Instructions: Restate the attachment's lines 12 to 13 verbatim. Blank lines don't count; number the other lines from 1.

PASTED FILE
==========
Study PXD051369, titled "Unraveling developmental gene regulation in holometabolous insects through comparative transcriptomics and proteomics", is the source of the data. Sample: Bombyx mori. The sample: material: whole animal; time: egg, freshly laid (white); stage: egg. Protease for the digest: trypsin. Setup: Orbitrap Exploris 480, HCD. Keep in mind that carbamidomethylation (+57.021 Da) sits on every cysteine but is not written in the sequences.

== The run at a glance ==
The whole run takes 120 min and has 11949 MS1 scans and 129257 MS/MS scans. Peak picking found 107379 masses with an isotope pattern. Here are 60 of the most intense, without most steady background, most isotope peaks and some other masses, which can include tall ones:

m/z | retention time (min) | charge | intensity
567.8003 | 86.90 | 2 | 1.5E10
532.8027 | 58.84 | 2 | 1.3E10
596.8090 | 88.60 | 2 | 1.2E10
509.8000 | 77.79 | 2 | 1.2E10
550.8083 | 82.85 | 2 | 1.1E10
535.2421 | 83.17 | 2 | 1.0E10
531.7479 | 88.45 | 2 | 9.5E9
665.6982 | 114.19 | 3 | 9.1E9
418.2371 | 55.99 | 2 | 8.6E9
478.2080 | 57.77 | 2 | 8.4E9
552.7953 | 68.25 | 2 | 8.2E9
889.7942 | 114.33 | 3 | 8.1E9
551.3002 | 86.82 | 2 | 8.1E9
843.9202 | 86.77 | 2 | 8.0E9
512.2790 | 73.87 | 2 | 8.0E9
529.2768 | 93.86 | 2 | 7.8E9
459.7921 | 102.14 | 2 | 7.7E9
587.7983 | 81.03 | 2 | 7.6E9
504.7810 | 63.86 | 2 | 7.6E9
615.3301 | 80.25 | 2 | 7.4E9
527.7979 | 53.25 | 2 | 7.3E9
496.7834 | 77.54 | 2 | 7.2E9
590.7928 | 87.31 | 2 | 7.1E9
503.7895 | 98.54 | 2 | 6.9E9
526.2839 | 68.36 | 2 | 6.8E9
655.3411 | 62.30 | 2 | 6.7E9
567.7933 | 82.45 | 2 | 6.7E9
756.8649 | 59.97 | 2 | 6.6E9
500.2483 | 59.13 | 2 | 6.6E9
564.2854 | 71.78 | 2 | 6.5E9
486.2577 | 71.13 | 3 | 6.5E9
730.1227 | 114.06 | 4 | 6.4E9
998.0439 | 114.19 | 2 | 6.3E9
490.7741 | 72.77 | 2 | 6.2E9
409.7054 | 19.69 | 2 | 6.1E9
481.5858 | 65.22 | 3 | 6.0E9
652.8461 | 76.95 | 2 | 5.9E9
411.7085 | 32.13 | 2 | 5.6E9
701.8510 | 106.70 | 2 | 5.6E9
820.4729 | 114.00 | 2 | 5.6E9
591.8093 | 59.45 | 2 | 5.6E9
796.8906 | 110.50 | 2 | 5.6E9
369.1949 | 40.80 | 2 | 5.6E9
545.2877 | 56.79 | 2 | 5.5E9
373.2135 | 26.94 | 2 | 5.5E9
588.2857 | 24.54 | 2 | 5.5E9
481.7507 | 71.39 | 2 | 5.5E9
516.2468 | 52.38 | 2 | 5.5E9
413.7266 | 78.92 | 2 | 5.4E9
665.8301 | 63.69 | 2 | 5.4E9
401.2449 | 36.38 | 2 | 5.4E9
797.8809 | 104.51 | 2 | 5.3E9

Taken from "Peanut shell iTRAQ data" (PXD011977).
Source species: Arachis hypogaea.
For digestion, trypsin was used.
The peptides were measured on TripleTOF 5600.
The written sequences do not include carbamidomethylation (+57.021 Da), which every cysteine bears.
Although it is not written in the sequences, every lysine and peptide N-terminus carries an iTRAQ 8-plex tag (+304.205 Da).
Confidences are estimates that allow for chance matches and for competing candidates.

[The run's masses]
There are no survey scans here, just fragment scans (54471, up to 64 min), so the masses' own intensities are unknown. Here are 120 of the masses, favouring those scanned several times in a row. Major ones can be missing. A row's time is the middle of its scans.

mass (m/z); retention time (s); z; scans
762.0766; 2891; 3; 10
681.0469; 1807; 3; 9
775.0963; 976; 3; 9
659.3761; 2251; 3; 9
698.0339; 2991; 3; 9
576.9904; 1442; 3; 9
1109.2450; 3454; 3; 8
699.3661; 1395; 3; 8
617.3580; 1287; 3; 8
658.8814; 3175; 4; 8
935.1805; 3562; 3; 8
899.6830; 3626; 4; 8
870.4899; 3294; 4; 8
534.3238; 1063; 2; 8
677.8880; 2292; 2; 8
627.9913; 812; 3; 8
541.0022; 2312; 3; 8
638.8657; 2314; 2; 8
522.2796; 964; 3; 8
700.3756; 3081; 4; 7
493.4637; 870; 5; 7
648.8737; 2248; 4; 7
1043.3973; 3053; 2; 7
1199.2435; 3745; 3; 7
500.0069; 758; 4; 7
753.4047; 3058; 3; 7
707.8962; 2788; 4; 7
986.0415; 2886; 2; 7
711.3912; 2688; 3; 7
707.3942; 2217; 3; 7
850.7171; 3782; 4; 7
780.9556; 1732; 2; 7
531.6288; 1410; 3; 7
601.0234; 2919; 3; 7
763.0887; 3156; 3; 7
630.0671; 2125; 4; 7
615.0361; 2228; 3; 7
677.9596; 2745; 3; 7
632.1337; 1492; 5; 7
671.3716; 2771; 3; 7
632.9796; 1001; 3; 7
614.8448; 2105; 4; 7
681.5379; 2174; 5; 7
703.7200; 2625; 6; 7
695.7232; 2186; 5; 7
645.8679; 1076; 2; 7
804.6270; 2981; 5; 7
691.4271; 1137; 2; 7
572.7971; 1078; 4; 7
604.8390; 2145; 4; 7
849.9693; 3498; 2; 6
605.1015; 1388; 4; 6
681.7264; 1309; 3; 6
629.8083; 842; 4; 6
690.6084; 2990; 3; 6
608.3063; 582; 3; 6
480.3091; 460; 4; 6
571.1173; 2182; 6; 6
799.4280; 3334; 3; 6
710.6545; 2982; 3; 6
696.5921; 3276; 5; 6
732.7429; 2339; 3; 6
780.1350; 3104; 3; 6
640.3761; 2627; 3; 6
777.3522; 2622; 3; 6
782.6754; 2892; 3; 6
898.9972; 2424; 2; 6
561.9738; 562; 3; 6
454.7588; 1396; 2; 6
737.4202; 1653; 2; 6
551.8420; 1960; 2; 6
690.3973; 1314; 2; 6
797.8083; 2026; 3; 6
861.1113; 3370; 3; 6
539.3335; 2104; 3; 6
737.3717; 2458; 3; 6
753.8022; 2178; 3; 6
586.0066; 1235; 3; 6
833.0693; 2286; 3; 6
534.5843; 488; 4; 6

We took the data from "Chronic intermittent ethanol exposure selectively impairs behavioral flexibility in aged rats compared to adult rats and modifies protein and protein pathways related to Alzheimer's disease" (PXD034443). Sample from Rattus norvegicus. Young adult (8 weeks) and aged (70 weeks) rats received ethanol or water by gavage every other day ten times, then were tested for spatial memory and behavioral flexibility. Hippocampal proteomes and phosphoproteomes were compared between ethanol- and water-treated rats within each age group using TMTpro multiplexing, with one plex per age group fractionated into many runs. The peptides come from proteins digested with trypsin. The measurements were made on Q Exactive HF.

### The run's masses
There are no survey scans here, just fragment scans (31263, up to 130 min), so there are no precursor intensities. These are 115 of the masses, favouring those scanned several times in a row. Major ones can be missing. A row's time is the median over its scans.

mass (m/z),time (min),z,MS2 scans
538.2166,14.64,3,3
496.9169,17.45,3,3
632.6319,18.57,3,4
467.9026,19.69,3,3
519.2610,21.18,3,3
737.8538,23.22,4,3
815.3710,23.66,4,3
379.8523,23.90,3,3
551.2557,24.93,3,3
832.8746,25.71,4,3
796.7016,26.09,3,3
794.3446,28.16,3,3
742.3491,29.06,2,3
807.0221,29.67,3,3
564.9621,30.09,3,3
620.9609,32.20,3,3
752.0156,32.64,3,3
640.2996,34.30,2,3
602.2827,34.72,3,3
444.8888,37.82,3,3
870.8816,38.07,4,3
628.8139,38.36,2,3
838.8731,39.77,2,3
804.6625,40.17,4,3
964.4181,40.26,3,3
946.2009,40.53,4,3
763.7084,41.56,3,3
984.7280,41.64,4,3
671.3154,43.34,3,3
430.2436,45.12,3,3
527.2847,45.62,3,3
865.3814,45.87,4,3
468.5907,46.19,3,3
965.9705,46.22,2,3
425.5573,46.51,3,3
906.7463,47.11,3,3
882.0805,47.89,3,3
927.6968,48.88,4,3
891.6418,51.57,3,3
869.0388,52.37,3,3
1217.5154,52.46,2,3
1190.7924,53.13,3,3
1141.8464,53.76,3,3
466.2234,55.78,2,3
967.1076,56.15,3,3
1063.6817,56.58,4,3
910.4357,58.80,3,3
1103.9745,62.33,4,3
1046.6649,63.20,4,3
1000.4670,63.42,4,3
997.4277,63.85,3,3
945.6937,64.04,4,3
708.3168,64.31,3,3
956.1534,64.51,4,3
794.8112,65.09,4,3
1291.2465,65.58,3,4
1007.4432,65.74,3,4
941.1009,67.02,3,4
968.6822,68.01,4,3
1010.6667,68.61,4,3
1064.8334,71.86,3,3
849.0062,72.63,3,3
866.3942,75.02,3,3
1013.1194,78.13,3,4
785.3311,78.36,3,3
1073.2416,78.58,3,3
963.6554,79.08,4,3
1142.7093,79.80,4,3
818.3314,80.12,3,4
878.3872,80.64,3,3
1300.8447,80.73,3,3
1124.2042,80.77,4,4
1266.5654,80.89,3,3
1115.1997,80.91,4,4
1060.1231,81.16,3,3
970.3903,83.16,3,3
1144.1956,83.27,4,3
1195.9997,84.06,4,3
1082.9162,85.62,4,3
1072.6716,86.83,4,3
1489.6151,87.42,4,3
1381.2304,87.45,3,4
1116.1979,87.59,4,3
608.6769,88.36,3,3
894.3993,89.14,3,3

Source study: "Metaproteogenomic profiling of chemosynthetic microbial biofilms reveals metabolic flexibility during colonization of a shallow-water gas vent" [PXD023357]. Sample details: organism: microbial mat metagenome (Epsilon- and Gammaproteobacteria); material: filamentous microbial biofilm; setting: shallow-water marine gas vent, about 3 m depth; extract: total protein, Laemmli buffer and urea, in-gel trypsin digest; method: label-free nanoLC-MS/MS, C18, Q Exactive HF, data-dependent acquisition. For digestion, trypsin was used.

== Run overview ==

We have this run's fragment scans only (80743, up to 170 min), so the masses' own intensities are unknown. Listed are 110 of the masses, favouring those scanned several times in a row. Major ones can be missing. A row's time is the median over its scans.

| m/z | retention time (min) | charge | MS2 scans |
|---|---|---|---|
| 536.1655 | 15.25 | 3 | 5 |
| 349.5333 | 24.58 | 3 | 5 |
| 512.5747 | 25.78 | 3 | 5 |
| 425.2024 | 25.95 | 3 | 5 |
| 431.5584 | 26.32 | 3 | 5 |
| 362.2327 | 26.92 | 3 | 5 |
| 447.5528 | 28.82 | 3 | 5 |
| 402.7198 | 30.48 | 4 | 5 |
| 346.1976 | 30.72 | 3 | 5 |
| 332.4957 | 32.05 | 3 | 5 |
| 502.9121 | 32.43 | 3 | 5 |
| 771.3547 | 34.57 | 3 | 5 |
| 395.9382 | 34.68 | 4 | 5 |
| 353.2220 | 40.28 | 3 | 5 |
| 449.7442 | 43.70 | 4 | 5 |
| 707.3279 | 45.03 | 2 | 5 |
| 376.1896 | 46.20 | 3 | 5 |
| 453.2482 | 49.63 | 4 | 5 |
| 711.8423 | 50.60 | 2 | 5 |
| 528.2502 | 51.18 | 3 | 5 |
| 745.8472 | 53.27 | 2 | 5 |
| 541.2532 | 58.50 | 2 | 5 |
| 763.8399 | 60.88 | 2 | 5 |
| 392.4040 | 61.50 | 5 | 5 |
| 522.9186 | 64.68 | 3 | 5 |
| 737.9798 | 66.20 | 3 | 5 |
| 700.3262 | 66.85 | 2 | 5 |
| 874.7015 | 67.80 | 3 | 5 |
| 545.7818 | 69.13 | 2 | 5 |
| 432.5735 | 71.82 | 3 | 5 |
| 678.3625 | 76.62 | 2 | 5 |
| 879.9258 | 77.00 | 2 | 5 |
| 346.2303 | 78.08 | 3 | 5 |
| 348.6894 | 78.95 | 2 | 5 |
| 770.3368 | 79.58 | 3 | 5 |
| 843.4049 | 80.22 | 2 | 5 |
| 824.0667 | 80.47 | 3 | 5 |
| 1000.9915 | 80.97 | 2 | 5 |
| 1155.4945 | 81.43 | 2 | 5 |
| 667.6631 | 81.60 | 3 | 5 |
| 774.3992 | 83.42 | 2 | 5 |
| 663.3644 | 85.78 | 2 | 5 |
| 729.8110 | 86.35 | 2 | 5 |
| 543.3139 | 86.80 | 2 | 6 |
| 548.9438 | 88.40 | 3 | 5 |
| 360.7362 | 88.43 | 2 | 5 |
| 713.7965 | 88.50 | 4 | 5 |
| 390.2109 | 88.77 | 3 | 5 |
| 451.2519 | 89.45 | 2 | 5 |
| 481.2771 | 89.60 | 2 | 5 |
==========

665.6982 | 114.19 | 3 | 9.1E9
418.2371 | 55.99 | 2 | 8.6E9